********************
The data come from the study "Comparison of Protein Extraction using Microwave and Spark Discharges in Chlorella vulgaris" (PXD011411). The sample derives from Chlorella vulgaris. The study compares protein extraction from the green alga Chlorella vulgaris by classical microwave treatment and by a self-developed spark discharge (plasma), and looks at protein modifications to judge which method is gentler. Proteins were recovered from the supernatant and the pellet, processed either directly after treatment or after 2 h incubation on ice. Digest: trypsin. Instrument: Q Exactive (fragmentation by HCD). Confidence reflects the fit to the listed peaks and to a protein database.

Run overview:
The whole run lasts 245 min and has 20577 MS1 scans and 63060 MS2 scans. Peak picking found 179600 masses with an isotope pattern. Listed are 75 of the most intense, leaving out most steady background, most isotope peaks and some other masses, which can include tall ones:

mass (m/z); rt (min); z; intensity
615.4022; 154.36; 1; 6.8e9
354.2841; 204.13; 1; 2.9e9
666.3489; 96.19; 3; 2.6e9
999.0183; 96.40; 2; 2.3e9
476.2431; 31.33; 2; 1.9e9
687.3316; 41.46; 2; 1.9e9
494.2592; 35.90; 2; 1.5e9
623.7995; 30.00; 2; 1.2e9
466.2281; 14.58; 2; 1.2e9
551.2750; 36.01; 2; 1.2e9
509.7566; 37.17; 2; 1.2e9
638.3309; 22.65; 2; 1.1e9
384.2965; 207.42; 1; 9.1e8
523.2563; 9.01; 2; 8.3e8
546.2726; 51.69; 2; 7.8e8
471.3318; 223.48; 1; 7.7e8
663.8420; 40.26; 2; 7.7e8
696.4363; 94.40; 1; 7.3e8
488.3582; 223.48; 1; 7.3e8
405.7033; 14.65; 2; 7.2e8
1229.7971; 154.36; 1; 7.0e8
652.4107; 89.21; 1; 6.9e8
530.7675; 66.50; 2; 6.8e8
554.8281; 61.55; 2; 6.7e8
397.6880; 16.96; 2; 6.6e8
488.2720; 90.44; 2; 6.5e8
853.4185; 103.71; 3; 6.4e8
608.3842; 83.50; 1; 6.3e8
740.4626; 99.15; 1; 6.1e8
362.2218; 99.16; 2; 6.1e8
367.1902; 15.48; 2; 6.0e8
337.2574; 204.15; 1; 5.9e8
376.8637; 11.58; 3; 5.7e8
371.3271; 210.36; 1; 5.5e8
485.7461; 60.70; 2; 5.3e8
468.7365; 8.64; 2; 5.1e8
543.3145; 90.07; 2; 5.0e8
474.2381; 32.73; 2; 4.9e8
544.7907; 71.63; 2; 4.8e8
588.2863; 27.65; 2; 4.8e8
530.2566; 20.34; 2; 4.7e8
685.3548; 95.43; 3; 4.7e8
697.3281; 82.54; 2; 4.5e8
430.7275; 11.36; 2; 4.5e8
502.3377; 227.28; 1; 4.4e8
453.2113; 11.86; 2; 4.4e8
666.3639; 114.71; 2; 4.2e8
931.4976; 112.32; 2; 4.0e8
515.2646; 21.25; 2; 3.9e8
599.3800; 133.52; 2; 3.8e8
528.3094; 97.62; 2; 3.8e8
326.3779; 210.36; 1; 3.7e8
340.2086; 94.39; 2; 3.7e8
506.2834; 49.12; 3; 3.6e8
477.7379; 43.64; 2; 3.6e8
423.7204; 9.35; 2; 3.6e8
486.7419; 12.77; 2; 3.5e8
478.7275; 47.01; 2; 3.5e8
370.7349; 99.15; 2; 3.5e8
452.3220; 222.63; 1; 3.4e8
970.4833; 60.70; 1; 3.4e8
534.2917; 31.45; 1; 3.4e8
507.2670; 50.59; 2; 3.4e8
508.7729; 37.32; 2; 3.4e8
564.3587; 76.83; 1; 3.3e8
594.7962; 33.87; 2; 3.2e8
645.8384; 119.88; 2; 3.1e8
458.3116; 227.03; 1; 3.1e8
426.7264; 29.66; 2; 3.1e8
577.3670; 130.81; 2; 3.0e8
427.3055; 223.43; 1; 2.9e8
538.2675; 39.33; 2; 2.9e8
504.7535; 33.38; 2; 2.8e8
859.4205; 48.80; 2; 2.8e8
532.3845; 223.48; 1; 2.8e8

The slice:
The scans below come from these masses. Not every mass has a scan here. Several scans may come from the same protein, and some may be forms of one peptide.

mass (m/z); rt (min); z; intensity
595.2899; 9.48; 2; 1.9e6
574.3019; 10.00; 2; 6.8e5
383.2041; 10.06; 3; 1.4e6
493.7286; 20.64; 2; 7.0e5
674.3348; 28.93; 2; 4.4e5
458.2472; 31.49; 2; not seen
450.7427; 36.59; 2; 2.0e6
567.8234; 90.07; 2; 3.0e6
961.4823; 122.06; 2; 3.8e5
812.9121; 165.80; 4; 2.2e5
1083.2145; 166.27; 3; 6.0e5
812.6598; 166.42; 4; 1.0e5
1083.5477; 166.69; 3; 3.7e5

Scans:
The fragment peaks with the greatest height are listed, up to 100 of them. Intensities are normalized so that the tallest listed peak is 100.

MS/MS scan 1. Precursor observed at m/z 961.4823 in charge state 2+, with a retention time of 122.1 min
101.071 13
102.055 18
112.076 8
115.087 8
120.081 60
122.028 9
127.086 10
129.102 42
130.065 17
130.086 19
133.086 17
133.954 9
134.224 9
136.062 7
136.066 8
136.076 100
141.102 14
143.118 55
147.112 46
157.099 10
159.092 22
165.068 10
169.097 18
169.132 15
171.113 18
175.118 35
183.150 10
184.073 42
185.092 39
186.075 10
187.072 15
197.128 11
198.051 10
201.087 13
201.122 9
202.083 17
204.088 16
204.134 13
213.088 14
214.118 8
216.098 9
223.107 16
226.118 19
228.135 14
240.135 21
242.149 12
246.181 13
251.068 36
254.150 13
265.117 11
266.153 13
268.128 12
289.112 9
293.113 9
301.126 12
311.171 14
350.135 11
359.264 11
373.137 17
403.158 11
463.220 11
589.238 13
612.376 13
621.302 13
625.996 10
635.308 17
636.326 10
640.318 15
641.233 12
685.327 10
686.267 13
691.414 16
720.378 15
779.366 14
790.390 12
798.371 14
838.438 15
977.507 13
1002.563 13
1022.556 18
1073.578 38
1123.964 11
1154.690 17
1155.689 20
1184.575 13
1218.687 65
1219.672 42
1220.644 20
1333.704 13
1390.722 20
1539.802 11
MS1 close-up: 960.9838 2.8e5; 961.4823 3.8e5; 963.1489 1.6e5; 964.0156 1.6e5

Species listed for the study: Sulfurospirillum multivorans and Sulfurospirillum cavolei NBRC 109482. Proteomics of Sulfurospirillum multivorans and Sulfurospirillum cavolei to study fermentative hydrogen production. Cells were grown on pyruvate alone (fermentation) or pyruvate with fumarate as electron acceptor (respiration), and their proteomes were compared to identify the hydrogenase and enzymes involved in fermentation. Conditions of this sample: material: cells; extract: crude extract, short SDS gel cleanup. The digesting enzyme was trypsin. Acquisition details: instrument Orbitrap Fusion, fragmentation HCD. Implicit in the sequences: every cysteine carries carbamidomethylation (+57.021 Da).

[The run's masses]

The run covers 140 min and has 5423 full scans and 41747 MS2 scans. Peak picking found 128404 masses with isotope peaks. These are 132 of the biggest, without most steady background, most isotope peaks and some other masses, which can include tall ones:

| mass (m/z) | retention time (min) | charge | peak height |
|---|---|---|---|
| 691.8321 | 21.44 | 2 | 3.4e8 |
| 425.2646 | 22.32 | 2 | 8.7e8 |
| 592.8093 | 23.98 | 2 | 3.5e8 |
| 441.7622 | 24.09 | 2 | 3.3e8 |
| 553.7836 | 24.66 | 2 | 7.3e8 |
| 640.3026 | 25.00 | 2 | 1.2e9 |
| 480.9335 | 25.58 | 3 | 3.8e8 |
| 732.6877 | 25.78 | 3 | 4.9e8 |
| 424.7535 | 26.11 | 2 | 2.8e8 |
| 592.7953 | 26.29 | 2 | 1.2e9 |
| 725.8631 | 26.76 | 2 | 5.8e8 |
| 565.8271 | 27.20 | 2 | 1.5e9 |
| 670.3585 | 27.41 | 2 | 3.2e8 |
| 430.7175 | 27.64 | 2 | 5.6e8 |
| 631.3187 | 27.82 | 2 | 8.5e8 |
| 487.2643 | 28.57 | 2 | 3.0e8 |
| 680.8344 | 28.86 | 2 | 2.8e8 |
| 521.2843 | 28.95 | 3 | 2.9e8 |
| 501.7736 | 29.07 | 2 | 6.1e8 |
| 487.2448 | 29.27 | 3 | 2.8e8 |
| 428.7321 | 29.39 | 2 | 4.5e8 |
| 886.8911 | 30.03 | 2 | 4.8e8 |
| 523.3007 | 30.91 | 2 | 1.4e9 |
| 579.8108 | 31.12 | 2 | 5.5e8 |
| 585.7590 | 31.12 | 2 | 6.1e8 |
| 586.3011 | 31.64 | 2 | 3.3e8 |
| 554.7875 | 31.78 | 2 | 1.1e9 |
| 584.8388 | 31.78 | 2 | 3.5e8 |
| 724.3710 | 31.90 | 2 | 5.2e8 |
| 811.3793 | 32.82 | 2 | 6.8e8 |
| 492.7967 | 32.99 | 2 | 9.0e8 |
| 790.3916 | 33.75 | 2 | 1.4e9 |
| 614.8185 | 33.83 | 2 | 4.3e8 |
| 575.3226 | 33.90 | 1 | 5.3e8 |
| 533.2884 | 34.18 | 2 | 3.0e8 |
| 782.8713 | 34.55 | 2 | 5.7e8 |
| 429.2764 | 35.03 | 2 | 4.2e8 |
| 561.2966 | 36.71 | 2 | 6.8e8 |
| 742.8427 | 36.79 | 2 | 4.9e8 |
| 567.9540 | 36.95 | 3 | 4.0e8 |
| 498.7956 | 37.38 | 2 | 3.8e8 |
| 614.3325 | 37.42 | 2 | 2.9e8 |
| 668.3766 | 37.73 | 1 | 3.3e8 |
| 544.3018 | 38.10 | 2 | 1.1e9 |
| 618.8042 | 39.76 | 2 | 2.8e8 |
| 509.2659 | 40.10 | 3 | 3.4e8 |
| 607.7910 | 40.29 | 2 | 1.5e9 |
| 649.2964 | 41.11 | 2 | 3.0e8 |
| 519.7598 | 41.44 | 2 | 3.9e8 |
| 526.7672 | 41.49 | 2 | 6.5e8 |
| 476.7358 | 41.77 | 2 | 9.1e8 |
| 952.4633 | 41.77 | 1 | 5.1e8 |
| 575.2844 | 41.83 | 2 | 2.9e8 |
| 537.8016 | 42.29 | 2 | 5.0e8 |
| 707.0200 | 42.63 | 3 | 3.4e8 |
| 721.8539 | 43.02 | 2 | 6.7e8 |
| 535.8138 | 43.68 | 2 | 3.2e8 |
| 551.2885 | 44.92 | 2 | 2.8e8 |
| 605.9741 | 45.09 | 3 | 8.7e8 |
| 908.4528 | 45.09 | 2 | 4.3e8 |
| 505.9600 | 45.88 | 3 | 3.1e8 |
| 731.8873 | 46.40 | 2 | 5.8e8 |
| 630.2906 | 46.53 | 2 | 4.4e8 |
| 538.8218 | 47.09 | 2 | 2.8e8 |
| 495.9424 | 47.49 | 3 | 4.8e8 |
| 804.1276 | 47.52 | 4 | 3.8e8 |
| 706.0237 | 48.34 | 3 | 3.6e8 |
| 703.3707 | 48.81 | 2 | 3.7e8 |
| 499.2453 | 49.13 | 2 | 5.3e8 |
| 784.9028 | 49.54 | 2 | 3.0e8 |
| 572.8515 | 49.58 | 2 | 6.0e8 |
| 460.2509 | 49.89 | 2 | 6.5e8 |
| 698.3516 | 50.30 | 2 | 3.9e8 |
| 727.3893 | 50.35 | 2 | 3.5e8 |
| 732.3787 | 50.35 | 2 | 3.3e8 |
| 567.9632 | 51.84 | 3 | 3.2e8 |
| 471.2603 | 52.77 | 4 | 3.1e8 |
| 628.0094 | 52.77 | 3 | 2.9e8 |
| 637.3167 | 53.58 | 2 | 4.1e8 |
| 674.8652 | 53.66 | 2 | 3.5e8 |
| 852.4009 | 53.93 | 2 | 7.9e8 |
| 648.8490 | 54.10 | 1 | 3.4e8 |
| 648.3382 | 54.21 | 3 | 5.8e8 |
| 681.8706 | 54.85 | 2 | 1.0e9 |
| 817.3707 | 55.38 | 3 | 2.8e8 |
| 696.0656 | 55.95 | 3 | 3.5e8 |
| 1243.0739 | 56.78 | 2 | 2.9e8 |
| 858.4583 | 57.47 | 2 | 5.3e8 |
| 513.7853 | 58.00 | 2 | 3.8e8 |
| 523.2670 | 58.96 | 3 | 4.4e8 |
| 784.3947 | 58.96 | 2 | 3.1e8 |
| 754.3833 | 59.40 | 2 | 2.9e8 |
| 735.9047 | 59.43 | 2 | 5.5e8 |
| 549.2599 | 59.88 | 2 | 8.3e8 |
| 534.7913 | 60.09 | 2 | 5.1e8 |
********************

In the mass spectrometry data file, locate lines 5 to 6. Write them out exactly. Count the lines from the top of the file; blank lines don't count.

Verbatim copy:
615.4022; 154.36; 1; 6.8e9
354.2841; 204.13; 1; 2.9e9